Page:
Jonau and Fournier headed to Pirate’s Alley, an appropriate area in which to find their subject. Legend says that the one-block-long alley, which runs from Chartres Street to Royal Street, was once a safe haven for pirates, although its very location, with the historic St. Louis Cathedral to the right and the Cabildo, the site of the Louisiana Purchase transfer, in 1803, to the left, contradicted the tale. The Faulkner House, where William Faulkner wrote his first novel, is located near Royal Street in Pirate’s Alley and attracts thousands of tourists each year. During the day, the alley is welcoming, filled with artists and street performers, but in the wee hours of the morning, when sin runs rampant in the Quarter, Pirate’s Alley takes on an eerie cast. Its salvation, perhaps, is the huge cathedral that overlooks the alley, reminding the sinful below that God is in this place.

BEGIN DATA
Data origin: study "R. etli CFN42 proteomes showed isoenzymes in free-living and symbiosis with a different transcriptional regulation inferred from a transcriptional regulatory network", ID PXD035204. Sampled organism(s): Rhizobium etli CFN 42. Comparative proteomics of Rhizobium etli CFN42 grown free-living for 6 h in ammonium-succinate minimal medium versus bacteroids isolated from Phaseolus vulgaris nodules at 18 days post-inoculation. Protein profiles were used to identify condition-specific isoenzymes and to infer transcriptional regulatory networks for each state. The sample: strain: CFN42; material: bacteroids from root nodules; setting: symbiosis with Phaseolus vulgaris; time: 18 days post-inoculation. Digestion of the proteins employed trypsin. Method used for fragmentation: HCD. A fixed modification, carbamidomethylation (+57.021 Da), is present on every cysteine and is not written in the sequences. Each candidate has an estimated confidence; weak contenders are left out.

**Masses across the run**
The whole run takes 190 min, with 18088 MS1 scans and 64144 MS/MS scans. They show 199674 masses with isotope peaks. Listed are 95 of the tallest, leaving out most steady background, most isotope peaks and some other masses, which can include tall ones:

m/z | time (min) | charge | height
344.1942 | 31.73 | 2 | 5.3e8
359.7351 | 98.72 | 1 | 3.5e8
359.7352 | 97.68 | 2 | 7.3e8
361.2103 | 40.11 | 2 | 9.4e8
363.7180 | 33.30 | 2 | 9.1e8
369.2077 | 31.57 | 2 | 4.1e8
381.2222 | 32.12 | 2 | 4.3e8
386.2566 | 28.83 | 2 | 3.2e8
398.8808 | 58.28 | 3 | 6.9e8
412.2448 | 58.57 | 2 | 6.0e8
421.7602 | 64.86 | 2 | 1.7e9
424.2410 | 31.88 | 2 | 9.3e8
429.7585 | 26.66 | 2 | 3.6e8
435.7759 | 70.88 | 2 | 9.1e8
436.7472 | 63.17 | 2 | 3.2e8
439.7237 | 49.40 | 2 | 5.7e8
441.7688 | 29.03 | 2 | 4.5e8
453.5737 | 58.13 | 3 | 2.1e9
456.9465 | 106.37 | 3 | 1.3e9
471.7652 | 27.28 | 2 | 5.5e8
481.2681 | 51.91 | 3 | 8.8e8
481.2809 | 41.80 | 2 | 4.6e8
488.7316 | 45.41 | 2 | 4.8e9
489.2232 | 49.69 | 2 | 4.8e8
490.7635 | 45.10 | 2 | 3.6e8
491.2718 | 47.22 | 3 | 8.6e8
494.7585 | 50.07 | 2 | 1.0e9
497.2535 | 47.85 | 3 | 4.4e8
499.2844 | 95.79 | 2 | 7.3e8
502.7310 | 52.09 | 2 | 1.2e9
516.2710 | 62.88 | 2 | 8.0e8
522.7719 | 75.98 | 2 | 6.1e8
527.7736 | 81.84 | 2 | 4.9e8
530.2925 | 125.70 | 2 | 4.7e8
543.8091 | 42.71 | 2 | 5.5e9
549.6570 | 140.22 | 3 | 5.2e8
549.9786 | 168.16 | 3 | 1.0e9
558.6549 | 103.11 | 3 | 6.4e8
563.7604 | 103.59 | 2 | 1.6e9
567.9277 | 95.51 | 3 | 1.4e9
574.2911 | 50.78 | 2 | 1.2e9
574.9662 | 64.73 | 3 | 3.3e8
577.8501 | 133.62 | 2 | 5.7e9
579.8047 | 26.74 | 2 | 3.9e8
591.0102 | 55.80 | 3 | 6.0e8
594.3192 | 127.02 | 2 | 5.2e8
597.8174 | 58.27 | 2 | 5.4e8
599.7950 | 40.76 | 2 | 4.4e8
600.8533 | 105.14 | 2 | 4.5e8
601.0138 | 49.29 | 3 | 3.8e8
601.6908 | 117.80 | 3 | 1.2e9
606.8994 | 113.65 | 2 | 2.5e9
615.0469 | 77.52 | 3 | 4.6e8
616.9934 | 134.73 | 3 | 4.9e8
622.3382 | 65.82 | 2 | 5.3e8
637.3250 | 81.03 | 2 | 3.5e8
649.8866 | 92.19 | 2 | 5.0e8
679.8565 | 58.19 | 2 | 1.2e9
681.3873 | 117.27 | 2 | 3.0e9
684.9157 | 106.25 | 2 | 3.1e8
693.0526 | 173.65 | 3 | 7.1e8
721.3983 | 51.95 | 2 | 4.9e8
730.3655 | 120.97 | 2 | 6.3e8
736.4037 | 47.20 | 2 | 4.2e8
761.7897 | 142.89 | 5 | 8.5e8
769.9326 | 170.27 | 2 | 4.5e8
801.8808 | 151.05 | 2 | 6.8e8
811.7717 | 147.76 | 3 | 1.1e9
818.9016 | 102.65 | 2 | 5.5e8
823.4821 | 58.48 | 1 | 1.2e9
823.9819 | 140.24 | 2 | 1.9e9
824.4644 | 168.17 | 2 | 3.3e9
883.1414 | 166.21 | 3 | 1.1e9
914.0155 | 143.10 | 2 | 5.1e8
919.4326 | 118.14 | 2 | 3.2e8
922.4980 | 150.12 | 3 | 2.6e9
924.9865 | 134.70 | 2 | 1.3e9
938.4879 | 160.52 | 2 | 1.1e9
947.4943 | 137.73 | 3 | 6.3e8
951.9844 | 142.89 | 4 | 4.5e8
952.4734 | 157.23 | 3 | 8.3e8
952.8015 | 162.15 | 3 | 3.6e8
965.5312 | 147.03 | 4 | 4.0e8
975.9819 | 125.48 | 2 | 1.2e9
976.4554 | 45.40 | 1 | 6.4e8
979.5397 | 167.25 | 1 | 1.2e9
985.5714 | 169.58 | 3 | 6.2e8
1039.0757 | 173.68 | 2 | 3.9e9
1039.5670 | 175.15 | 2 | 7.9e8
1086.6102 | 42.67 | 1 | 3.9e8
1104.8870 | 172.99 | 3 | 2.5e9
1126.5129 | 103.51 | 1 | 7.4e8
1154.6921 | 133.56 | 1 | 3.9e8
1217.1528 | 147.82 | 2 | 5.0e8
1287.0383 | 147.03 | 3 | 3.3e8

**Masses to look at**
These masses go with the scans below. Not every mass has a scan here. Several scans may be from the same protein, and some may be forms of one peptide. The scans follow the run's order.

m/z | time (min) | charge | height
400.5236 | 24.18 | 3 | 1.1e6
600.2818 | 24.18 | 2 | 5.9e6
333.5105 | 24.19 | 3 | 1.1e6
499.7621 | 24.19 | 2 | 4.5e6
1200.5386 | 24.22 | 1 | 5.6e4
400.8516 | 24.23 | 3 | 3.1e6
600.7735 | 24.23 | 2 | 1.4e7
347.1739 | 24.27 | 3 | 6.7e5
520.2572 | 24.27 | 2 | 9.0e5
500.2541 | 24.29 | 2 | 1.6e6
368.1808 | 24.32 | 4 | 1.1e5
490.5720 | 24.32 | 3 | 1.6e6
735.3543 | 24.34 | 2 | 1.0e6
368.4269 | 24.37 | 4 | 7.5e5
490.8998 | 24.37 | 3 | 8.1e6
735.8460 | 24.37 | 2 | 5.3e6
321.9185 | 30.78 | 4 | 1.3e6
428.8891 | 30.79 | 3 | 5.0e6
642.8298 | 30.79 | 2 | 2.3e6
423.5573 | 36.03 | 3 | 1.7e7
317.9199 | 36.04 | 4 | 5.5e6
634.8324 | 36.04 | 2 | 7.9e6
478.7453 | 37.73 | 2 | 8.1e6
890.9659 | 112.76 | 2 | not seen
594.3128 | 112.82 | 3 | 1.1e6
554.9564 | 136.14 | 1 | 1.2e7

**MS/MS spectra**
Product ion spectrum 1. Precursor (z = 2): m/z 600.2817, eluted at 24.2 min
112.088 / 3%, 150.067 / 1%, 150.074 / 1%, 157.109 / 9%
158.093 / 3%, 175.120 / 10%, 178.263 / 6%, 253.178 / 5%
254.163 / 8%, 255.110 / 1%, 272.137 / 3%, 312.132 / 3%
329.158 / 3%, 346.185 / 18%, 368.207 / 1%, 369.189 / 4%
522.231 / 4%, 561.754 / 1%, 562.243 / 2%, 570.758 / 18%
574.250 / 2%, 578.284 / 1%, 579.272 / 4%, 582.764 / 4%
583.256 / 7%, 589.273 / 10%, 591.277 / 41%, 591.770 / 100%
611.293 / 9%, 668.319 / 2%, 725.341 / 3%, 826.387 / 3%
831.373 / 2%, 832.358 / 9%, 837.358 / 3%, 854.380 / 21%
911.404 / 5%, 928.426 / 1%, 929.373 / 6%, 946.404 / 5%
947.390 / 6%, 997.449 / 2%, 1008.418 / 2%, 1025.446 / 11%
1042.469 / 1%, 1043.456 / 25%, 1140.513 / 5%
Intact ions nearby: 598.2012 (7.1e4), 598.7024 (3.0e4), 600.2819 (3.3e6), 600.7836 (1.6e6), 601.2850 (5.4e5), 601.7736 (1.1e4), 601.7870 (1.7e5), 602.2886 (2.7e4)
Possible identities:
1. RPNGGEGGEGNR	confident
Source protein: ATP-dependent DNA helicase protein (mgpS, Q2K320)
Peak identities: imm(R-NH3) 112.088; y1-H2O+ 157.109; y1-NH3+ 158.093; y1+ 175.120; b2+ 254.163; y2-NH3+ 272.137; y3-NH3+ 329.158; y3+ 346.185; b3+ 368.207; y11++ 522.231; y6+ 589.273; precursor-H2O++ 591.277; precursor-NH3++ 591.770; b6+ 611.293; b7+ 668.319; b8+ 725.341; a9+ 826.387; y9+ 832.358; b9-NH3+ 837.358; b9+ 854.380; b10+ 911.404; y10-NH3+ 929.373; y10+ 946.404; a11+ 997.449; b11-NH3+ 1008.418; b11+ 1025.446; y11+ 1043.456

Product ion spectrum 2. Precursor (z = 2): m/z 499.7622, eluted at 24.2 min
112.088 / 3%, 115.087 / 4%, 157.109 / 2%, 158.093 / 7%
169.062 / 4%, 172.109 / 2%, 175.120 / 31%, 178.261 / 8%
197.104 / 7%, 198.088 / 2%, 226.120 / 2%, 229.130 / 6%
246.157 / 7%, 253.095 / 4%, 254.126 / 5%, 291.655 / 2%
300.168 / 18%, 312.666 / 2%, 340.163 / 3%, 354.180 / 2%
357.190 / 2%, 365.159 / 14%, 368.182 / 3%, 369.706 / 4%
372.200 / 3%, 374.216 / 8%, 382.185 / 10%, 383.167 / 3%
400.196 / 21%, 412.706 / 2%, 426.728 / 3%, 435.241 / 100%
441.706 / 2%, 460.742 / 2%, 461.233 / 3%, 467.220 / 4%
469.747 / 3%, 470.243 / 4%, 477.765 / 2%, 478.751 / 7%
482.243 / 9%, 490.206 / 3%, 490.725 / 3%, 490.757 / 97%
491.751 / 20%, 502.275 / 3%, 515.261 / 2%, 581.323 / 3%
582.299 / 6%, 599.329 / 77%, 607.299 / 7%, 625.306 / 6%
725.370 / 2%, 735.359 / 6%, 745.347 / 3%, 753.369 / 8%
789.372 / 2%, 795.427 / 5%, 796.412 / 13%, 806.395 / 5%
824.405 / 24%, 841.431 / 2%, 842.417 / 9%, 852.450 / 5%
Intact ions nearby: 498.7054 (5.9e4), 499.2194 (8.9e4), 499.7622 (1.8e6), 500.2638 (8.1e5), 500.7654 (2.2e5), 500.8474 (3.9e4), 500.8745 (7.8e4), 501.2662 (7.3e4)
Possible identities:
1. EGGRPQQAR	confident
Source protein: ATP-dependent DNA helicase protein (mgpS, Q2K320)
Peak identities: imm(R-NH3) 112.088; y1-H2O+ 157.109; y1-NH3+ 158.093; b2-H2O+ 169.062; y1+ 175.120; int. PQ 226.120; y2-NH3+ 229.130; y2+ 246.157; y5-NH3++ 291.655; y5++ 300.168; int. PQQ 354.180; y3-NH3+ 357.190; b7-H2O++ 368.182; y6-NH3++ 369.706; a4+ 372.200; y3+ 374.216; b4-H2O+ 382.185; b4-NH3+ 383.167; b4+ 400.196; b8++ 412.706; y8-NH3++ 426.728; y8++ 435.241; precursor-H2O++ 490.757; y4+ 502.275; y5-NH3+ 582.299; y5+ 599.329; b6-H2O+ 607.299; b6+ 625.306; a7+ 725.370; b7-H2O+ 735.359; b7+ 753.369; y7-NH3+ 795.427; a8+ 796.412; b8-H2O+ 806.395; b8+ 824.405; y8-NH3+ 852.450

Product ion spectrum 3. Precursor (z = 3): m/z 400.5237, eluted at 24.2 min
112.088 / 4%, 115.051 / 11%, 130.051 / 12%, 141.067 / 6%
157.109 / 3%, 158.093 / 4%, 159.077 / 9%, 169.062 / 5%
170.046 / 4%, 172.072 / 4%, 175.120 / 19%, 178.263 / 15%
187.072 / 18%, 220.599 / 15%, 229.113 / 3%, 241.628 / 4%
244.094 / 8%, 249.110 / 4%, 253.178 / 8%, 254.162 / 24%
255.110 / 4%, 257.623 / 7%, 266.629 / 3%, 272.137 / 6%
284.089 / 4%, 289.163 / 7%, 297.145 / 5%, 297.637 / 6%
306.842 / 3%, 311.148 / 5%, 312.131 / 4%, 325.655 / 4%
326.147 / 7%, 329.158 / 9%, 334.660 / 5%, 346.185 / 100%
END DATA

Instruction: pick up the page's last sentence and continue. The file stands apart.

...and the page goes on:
Van might have been looking for a safe haven when he chose to visit the cathedral, some absolution for his sins before he was forced to pay his penance. Or perhaps he wanted to view the cathedral’s organ and the artwork of Italian painter Francisco Zapari, who mimicked Michelangelo by painting the arched ceilings of the church in the bright colors of the Renaissance before adding his own Baroque signature.
Van walked to the front of the church and exited through a side door into an alley. The rectory was directly in front of him, and he went inside.
When Fournier and Jonau arrived at the rectory, they learned from the receptionist that Van was still there. He did not resist when they took him into custody.
Van admitted to being cruel to me, locking me in his footlocker, and abandoning me because he and Judy had decided they didn’t want me. “We didn’t have the money to feed it,” he told the officers, who noted that this father had referred to his son as “it.” They took him to the First District station and booked him as a fugitive.
The next day, April 20, the headline in the San Francisco Chronicle read, “Love on the Run: Ice Cream Romance’s Bitter End,” and Paul Avery detailed the capture of the runaway couple. Another headline announced, “Ice Cream Romance Ends on Bourbon St.” All across the country, newspapers repeated the tale of the lovebirds who had become fugitives to be together, only to be torn apart by the product of their love.